Be wary of market's rally: Traders

U.S. stocks rallied Friday after a wild week of swings, but several traders cautioned against a v-shape recovery and warned volatility could continue.

The Dow Jones industrial average was on track to have its best day after a six-day losing streak since 2008. The Russell 2000, the primary index for small-cap stocks, had its best week in 14 years when compared with the S&P 500.

By midday, however, the Russell turned negative.

"I don't want to see the S&P up 1.5 percent and the Russell go negative. You also don't want to see commodities do a collapse. These are not positive signs," Ritholtz Wealth Management CEO Josh Brown said in an interview with CNBC's "Power Lunch."

"I think it is better to not attempt this v-shape recovery, rally right back up to the major moving average and then fail. That would be crushing to confidence."

Traders work on the floor of the New York Stock Exchange.
Brendan McDermid | Reuters
Traders work on the floor of the New York Stock Exchange.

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Instead, stocks need to rest and volatility needs to calm down so "we can sort out what got hit hard and what didn't," he added.

Optionmonster co-founder and CNBC contributor Jon Najarian agreed.

"Rather than a v-shape bottom, I would rather see some consolidation. But people are seeing bargains and they're buying today."

O'Neil Securities' Kenny Polcari, also a CNBC contributor, believes Friday's rally is a knee-jerk reaction.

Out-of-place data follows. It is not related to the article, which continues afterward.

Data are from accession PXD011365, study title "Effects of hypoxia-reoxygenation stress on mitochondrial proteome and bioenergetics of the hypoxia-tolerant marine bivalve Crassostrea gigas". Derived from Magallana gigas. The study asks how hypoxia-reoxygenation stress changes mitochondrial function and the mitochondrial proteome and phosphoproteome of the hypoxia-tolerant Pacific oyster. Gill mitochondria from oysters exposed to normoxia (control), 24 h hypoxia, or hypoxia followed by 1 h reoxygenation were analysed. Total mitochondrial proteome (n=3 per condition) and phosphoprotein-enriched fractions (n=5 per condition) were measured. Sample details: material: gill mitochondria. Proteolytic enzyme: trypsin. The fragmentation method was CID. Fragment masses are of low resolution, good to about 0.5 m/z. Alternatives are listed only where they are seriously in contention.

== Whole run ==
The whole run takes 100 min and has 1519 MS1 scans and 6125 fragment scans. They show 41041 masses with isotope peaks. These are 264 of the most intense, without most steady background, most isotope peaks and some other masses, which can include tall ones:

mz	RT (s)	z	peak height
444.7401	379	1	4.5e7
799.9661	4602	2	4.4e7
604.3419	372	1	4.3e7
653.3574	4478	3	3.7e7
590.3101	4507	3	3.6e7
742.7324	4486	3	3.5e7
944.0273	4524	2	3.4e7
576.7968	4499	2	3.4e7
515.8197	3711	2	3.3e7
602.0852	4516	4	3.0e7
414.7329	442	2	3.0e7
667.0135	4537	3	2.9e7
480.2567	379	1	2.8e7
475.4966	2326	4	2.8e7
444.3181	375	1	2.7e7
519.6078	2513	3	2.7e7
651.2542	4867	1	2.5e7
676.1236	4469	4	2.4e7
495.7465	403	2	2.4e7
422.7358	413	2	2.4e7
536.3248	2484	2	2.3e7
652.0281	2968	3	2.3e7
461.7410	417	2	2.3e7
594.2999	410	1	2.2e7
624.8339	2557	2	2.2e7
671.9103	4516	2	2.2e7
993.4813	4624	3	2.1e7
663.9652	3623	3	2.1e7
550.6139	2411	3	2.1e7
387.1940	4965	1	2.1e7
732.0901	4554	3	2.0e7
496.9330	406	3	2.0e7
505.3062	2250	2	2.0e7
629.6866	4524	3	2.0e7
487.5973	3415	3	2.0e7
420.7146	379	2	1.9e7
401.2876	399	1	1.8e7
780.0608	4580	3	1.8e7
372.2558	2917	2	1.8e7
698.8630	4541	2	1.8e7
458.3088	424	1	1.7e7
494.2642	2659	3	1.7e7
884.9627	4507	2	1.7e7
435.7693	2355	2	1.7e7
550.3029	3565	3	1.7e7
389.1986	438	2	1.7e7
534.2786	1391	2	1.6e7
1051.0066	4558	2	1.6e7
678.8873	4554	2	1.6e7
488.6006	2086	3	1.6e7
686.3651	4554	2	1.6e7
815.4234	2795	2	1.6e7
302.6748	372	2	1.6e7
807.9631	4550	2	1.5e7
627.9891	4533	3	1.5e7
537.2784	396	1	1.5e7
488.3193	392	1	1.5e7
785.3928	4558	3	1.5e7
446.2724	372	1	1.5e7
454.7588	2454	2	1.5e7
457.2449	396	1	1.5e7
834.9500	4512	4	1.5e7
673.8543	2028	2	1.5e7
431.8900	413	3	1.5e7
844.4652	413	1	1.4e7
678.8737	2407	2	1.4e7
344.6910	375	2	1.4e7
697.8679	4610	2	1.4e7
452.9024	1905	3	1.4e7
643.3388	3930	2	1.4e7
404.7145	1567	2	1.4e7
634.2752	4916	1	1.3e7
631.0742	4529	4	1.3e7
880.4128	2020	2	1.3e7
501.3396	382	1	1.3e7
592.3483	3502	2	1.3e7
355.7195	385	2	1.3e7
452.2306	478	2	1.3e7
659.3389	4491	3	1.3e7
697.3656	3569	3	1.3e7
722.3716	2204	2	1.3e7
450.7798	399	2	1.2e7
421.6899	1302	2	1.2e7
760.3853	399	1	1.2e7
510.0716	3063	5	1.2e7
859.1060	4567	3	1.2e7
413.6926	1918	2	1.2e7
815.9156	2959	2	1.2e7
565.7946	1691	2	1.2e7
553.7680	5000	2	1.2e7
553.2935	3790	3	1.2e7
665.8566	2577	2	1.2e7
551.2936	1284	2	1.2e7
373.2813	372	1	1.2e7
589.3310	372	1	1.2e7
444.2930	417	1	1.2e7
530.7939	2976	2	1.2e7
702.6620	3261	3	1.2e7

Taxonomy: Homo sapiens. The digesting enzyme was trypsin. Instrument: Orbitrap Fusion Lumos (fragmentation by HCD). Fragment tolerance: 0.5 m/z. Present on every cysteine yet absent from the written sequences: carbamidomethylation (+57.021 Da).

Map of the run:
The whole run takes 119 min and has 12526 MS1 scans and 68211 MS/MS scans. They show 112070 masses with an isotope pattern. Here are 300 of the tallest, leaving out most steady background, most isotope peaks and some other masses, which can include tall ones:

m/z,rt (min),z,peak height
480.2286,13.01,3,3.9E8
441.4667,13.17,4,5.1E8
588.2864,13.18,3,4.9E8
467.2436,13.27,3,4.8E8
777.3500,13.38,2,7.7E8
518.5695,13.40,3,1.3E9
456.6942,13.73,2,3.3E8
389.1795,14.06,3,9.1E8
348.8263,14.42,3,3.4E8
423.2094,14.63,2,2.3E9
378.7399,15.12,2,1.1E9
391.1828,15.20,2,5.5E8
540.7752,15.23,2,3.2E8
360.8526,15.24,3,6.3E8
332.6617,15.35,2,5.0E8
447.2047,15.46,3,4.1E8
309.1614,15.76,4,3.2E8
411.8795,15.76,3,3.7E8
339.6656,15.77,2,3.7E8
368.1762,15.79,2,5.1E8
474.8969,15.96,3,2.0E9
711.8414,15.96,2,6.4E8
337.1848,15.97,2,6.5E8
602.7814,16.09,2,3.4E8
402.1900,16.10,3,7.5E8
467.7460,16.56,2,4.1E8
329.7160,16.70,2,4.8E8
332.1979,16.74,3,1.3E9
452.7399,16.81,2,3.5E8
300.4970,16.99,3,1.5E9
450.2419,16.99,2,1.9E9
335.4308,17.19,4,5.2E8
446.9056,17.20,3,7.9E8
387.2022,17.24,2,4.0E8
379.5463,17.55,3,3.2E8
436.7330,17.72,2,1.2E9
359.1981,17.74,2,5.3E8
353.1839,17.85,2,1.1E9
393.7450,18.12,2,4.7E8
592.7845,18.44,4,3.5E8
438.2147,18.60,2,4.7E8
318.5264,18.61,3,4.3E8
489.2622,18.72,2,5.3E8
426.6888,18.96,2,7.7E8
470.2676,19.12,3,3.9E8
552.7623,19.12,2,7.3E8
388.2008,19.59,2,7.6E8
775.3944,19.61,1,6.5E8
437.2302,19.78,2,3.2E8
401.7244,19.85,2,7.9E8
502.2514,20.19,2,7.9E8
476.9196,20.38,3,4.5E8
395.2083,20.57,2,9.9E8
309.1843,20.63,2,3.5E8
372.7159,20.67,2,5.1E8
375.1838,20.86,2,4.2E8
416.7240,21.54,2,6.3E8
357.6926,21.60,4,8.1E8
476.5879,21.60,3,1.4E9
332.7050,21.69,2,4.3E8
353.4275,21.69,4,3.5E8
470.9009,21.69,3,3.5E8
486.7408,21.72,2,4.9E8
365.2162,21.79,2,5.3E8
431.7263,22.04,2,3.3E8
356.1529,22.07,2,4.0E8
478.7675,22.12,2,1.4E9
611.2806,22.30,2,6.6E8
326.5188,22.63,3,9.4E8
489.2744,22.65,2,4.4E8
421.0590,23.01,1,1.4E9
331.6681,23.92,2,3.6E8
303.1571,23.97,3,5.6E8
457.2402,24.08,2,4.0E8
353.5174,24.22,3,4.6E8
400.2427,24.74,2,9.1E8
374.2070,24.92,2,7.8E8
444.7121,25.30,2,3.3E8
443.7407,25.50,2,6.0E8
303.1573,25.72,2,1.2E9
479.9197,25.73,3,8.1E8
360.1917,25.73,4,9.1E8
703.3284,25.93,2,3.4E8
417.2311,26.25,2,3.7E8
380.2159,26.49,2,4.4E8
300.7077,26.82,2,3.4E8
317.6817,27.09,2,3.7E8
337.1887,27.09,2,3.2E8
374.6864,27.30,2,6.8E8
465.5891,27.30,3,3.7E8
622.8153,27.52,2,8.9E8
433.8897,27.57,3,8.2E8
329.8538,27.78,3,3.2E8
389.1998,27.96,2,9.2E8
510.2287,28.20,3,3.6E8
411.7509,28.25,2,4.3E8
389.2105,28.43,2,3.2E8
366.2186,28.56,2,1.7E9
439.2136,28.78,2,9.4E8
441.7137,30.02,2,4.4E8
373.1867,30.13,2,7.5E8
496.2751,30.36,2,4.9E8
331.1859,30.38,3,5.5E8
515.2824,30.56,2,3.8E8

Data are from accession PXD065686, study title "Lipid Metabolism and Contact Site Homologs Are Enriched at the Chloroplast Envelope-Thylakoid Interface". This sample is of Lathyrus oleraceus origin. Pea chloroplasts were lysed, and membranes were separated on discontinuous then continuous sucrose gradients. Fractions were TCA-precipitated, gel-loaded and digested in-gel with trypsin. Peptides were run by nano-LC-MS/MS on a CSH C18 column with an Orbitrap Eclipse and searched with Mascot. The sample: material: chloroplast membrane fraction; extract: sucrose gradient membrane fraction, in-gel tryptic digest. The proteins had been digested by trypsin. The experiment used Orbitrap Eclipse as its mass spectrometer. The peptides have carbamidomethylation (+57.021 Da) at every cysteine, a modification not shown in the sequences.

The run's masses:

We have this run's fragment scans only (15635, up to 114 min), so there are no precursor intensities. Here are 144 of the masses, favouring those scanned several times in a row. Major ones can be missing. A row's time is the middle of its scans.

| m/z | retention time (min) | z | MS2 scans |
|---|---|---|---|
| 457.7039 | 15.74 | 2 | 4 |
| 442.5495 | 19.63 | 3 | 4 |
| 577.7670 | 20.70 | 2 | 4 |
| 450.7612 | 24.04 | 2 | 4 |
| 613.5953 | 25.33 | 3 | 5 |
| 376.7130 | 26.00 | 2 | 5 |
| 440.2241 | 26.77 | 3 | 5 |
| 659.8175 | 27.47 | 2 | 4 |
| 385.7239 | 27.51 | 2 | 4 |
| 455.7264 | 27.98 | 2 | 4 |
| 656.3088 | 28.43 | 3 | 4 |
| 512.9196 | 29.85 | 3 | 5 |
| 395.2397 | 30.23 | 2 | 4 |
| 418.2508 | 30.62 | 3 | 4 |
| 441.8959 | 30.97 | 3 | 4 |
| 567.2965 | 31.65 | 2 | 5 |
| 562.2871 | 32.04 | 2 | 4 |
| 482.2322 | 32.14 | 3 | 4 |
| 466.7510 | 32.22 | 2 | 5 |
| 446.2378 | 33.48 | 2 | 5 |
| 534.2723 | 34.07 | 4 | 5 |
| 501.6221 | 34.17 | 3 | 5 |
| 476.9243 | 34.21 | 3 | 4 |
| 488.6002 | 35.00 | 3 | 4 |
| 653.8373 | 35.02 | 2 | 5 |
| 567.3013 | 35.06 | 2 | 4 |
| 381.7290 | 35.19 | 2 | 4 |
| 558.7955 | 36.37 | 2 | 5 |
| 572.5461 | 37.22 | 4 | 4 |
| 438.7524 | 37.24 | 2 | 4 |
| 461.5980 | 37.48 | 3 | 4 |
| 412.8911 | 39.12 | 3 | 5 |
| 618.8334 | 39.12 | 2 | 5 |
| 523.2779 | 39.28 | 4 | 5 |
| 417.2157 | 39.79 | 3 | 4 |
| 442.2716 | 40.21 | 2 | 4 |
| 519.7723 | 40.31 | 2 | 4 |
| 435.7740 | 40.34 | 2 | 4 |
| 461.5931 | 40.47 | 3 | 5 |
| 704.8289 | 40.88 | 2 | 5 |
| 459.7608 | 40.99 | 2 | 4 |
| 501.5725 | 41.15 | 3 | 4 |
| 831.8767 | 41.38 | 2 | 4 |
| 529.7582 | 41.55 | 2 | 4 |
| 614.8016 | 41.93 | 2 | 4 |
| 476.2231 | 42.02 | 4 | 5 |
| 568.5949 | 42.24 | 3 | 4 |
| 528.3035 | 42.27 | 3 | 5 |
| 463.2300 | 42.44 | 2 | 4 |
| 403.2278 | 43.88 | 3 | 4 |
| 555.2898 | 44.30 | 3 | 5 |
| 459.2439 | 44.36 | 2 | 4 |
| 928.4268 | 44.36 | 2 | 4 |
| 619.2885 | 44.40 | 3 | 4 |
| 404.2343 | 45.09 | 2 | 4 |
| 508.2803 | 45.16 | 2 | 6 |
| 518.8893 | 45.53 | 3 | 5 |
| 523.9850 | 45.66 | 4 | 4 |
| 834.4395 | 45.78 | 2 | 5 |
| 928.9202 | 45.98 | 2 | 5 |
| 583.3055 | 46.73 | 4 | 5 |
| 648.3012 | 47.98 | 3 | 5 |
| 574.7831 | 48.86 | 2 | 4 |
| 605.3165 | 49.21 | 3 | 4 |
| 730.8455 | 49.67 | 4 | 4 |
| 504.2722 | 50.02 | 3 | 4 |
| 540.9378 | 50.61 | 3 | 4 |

"This bounce back may make everyone feel good but yet what you really want to see is the actually market back off once again, test those lows and churn slowly and not this rapid advance ahead," he said.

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Katie Nixon, chief investment officer of Northern Trust Wealth, is advising clients to expect volatility and stay the course.

She likes high-yield bonds and U.S. stocks.

"We're very positive on U.S. equities. We understand that the valuations certainly are average to slightly above average. But so are the fundamentals right now," she said.

Earnings are very strong, Nixon added, and she believes the Federal Reserve will continue to be "very accommodative well past when most investors think the Fed is going to raise rates.""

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On the other hand, Wasif Latif, head of global multi-media assets at USAA Investments, believes U.S. stocks are on the rich side. He's investing outside the country.

"Every time QE has ended since 2009 we've seen stock volatility telling us that the economic activity underneath all of this is still relatively week," Latif said.

He called emerging markets and Europe are "very attractive" on a relative value basis.